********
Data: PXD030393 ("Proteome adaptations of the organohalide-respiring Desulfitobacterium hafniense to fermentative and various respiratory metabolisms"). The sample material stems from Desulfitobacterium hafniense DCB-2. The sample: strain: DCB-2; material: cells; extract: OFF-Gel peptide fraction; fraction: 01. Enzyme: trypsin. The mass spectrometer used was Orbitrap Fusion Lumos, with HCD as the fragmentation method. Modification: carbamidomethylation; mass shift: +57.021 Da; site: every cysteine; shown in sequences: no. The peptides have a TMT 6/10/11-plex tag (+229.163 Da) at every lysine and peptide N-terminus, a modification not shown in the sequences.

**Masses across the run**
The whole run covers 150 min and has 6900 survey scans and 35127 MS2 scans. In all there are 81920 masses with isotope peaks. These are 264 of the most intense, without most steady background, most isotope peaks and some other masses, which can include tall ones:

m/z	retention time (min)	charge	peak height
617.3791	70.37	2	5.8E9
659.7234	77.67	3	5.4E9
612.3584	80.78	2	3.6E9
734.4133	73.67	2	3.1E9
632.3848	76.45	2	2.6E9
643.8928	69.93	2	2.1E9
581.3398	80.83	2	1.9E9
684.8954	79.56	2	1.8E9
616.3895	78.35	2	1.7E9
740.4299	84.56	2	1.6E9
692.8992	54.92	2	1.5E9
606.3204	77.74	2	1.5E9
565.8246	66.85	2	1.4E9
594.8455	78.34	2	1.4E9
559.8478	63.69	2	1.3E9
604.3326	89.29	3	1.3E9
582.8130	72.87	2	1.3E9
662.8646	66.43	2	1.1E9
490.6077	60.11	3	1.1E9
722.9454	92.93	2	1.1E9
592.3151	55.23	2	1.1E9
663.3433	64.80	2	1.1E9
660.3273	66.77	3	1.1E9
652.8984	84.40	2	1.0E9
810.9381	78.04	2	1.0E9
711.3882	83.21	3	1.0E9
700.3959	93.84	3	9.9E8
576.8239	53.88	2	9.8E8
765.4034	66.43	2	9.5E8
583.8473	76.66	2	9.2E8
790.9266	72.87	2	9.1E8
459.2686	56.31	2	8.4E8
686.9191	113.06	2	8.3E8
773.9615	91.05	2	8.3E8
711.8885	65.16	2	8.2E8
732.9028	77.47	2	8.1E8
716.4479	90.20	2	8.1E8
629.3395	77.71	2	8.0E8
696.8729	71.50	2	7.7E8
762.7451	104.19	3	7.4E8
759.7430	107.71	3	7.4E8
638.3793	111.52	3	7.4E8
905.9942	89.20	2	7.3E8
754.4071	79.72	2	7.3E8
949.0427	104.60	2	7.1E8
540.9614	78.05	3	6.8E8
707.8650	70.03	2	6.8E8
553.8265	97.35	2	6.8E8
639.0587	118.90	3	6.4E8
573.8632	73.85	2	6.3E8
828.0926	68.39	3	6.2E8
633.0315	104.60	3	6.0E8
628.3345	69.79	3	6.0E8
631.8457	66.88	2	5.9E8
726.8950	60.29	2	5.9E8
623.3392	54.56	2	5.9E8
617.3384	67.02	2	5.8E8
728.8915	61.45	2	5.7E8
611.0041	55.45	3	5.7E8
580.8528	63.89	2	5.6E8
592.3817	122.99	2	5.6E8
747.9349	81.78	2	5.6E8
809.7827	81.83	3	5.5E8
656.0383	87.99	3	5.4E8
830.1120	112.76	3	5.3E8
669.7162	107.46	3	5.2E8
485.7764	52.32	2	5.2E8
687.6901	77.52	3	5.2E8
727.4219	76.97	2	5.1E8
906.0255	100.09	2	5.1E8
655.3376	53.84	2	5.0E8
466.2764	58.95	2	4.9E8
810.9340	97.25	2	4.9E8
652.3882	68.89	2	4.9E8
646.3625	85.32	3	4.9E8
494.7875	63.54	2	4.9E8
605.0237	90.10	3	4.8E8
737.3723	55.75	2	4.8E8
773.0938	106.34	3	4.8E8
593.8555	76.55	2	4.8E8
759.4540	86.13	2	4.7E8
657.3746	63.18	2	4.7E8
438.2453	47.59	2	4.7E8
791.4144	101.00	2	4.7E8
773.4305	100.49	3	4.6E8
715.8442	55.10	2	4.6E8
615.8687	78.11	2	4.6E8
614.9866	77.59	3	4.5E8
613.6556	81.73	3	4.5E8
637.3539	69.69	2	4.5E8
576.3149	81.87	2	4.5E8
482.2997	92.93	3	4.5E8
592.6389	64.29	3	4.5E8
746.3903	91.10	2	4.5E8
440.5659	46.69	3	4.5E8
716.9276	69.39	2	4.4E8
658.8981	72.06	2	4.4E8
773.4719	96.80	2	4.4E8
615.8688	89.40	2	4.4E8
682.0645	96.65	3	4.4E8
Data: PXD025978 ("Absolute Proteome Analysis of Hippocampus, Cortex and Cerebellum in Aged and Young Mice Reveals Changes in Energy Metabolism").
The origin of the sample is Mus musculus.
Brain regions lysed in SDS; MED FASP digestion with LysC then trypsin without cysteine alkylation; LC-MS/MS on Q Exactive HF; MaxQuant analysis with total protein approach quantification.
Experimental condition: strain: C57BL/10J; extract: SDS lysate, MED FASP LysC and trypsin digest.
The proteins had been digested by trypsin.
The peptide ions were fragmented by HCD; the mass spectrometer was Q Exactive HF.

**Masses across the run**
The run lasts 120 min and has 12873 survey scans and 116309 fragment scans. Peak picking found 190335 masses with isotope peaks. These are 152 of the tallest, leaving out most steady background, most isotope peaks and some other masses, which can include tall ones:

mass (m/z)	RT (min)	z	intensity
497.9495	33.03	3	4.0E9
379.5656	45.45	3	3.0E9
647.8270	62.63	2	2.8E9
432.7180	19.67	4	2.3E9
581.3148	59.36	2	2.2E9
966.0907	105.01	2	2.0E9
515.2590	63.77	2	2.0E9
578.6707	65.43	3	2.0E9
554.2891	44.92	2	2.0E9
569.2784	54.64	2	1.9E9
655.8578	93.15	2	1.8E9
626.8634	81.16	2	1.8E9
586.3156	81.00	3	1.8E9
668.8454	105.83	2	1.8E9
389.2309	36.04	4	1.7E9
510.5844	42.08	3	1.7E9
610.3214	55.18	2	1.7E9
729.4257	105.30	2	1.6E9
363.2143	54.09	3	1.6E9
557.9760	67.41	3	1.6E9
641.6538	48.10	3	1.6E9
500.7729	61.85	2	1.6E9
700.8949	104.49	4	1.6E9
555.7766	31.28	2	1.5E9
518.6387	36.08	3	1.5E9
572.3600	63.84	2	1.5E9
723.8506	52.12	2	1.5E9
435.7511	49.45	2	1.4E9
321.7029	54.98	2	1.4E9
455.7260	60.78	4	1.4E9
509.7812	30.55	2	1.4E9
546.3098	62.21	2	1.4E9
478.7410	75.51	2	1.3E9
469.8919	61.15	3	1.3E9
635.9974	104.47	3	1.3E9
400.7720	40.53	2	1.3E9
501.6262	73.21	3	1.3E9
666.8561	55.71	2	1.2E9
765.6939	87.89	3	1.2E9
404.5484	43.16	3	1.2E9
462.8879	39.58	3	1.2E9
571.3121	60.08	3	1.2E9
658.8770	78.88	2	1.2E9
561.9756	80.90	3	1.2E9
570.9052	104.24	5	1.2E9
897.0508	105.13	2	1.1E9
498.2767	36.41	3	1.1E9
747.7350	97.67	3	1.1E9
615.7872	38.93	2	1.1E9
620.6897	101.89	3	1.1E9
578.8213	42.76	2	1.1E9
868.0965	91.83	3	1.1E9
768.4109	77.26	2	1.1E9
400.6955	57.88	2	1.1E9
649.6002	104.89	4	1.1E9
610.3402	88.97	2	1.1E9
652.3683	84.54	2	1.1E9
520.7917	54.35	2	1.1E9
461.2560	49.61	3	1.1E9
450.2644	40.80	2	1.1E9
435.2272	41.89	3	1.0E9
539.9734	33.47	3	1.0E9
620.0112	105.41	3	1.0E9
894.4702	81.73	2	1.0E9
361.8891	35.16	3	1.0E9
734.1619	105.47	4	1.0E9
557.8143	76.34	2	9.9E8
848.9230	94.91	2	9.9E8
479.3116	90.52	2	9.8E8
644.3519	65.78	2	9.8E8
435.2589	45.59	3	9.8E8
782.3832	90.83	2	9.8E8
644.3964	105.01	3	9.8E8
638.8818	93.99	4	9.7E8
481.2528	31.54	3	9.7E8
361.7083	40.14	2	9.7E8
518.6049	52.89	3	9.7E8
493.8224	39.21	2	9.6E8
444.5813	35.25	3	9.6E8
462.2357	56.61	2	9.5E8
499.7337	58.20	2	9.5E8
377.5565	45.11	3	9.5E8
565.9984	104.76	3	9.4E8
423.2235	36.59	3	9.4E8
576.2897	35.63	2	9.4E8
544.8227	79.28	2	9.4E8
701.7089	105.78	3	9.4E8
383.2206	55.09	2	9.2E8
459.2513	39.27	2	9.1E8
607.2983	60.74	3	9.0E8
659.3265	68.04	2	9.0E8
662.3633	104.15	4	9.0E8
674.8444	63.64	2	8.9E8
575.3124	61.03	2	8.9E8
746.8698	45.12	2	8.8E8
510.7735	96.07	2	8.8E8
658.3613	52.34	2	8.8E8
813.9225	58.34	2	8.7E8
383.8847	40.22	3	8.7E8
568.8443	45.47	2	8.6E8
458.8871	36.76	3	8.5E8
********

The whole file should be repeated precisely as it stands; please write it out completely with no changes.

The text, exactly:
Data: PXD030393 ("Proteome adaptations of the organohalide-respiring Desulfitobacterium hafniense to fermentative and various respiratory metabolisms"). The sample material stems from Desulfitobacterium hafniense DCB-2. The sample: strain: DCB-2; material: cells; extract: OFF-Gel peptide fraction; fraction: 01. Enzyme: trypsin. The mass spectrometer used was Orbitrap Fusion Lumos, with HCD as the fragmentation method. Modification: carbamidomethylation; mass shift: +57.021 Da; site: every cysteine; shown in sequences: no. The peptides have a TMT 6/10/11-plex tag (+229.163 Da) at every lysine and peptide N-terminus, a modification not shown in the sequences.

**Masses across the run**
The whole run covers 150 min and has 6900 survey scans and 35127 MS2 scans. In all there are 81920 masses with isotope peaks. These are 264 of the most intense, without most steady background, most isotope peaks and some other masses, which can include tall ones:

m/z	retention time (min)	charge	peak height
617.3791	70.37	2	5.8E9
659.7234	77.67	3	5.4E9
612.3584	80.78	2	3.6E9
734.4133	73.67	2	3.1E9
632.3848	76.45	2	2.6E9
643.8928	69.93	2	2.1E9
581.3398	80.83	2	1.9E9
684.8954	79.56	2	1.8E9
616.3895	78.35	2	1.7E9
740.4299	84.56	2	1.6E9
692.8992	54.92	2	1.5E9
606.3204	77.74	2	1.5E9
565.8246	66.85	2	1.4E9
594.8455	78.34	2	1.4E9
559.8478	63.69	2	1.3E9
604.3326	89.29	3	1.3E9
582.8130	72.87	2	1.3E9
662.8646	66.43	2	1.1E9
490.6077	60.11	3	1.1E9
722.9454	92.93	2	1.1E9
592.3151	55.23	2	1.1E9
663.3433	64.80	2	1.1E9
660.3273	66.77	3	1.1E9
652.8984	84.40	2	1.0E9
810.9381	78.04	2	1.0E9
711.3882	83.21	3	1.0E9
700.3959	93.84	3	9.9E8
576.8239	53.88	2	9.8E8
765.4034	66.43	2	9.5E8
583.8473	76.66	2	9.2E8
790.9266	72.87	2	9.1E8
459.2686	56.31	2	8.4E8
686.9191	113.06	2	8.3E8
773.9615	91.05	2	8.3E8
711.8885	65.16	2	8.2E8
732.9028	77.47	2	8.1E8
716.4479	90.20	2	8.1E8
629.3395	77.71	2	8.0E8
696.8729	71.50	2	7.7E8
762.7451	104.19	3	7.4E8
759.7430	107.71	3	7.4E8
638.3793	111.52	3	7.4E8
905.9942	89.20	2	7.3E8
754.4071	79.72	2	7.3E8
949.0427	104.60	2	7.1E8
540.9614	78.05	3	6.8E8
707.8650	70.03	2	6.8E8
553.8265	97.35	2	6.8E8
639.0587	118.90	3	6.4E8
573.8632	73.85	2	6.3E8
828.0926	68.39	3	6.2E8
633.0315	104.60	3	6.0E8
628.3345	69.79	3	6.0E8
631.8457	66.88	2	5.9E8
726.8950	60.29	2	5.9E8
623.3392	54.56	2	5.9E8
617.3384	67.02	2	5.8E8
728.8915	61.45	2	5.7E8
611.0041	55.45	3	5.7E8
580.8528	63.89	2	5.6E8
592.3817	122.99	2	5.6E8
747.9349	81.78	2	5.6E8
809.7827	81.83	3	5.5E8
656.0383	87.99	3	5.4E8
830.1120	112.76	3	5.3E8
669.7162	107.46	3	5.2E8
485.7764	52.32	2	5.2E8
687.6901	77.52	3	5.2E8
727.4219	76.97	2	5.1E8
906.0255	100.09	2	5.1E8
655.3376	53.84	2	5.0E8
466.2764	58.95	2	4.9E8
810.9340	97.25	2	4.9E8
652.3882	68.89	2	4.9E8
646.3625	85.32	3	4.9E8
494.7875	63.54	2	4.9E8
605.0237	90.10	3	4.8E8
737.3723	55.75	2	4.8E8
773.0938	106.34	3	4.8E8
593.8555	76.55	2	4.8E8
759.4540	86.13	2	4.7E8
657.3746	63.18	2	4.7E8
438.2453	47.59	2	4.7E8
791.4144	101.00	2	4.7E8
773.4305	100.49	3	4.6E8
715.8442	55.10	2	4.6E8
615.8687	78.11	2	4.6E8
614.9866	77.59	3	4.5E8
613.6556	81.73	3	4.5E8
637.3539	69.69	2	4.5E8
576.3149	81.87	2	4.5E8
482.2997	92.93	3	4.5E8
592.6389	64.29	3	4.5E8
746.3903	91.10	2	4.5E8
440.5659	46.69	3	4.5E8
716.9276	69.39	2	4.4E8
658.8981	72.06	2	4.4E8
773.4719	96.80	2	4.4E8
615.8688	89.40	2	4.4E8
682.0645	96.65	3	4.4E8
Data: PXD025978 ("Absolute Proteome Analysis of Hippocampus, Cortex and Cerebellum in Aged and Young Mice Reveals Changes in Energy Metabolism").
The origin of the sample is Mus musculus.
Brain regions lysed in SDS; MED FASP digestion with LysC then trypsin without cysteine alkylation; LC-MS/MS on Q Exactive HF; MaxQuant analysis with total protein approach quantification.
Experimental condition: strain: C57BL/10J; extract: SDS lysate, MED FASP LysC and trypsin digest.
The proteins had been digested by trypsin.
The peptide ions were fragmented by HCD; the mass spectrometer was Q Exactive HF.

**Masses across the run**
The run lasts 120 min and has 12873 survey scans and 116309 fragment scans. Peak picking found 190335 masses with isotope peaks. These are 152 of the tallest, leaving out most steady background, most isotope peaks and some other masses, which can include tall ones:

mass (m/z)	RT (min)	z	intensity
497.9495	33.03	3	4.0E9
379.5656	45.45	3	3.0E9
647.8270	62.63	2	2.8E9
432.7180	19.67	4	2.3E9
581.3148	59.36	2	2.2E9
966.0907	105.01	2	2.0E9
515.2590	63.77	2	2.0E9
578.6707	65.43	3	2.0E9
554.2891	44.92	2	2.0E9
569.2784	54.64	2	1.9E9
655.8578	93.15	2	1.8E9
626.8634	81.16	2	1.8E9
586.3156	81.00	3	1.8E9
668.8454	105.83	2	1.8E9
389.2309	36.04	4	1.7E9
510.5844	42.08	3	1.7E9
610.3214	55.18	2	1.7E9
729.4257	105.30	2	1.6E9
363.2143	54.09	3	1.6E9
557.9760	67.41	3	1.6E9
641.6538	48.10	3	1.6E9
500.7729	61.85	2	1.6E9
700.8949	104.49	4	1.6E9
555.7766	31.28	2	1.5E9
518.6387	36.08	3	1.5E9
572.3600	63.84	2	1.5E9
723.8506	52.12	2	1.5E9
435.7511	49.45	2	1.4E9
321.7029	54.98	2	1.4E9
455.7260	60.78	4	1.4E9
509.7812	30.55	2	1.4E9
546.3098	62.21	2	1.4E9
478.7410	75.51	2	1.3E9
469.8919	61.15	3	1.3E9
635.9974	104.47	3	1.3E9
400.7720	40.53	2	1.3E9
501.6262	73.21	3	1.3E9
666.8561	55.71	2	1.2E9
765.6939	87.89	3	1.2E9
404.5484	43.16	3	1.2E9
462.8879	39.58	3	1.2E9
571.3121	60.08	3	1.2E9
658.8770	78.88	2	1.2E9
561.9756	80.90	3	1.2E9
570.9052	104.24	5	1.2E9
897.0508	105.13	2	1.1E9
498.2767	36.41	3	1.1E9
747.7350	97.67	3	1.1E9
615.7872	38.93	2	1.1E9
620.6897	101.89	3	1.1E9
578.8213	42.76	2	1.1E9
868.0965	91.83	3	1.1E9
768.4109	77.26	2	1.1E9
400.6955	57.88	2	1.1E9
649.6002	104.89	4	1.1E9
610.3402	88.97	2	1.1E9
652.3683	84.54	2	1.1E9
520.7917	54.35	2	1.1E9
461.2560	49.61	3	1.1E9
450.2644	40.80	2	1.1E9
435.2272	41.89	3	1.0E9
539.9734	33.47	3	1.0E9
620.0112	105.41	3	1.0E9
894.4702	81.73	2	1.0E9
361.8891	35.16	3	1.0E9
734.1619	105.47	4	1.0E9
557.8143	76.34	2	9.9E8
848.9230	94.91	2	9.9E8
479.3116	90.52	2	9.8E8
644.3519	65.78	2	9.8E8
435.2589	45.59	3	9.8E8
782.3832	90.83	2	9.8E8
644.3964	105.01	3	9.8E8
638.8818	93.99	4	9.7E8
481.2528	31.54	3	9.7E8
361.7083	40.14	2	9.7E8
518.6049	52.89	3	9.7E8
493.8224	39.21	2	9.6E8
444.5813	35.25	3	9.6E8
462.2357	56.61	2	9.5E8
499.7337	58.20	2	9.5E8
377.5565	45.11	3	9.5E8
565.9984	104.76	3	9.4E8
423.2235	36.59	3	9.4E8
576.2897	35.63	2	9.4E8
544.8227	79.28	2	9.4E8
701.7089	105.78	3	9.4E8
383.2206	55.09	2	9.2E8
459.2513	39.27	2	9.1E8
607.2983	60.74	3	9.0E8
659.3265	68.04	2	9.0E8
662.3633	104.15	4	9.0E8
674.8444	63.64	2	8.9E8
575.3124	61.03	2	8.9E8
746.8698	45.12	2	8.8E8
510.7735	96.07	2	8.8E8
658.3613	52.34	2	8.8E8
813.9225	58.34	2	8.7E8
383.8847	40.22	3	8.7E8
568.8443	45.47	2	8.6E8
458.8871	36.76	3	8.5E8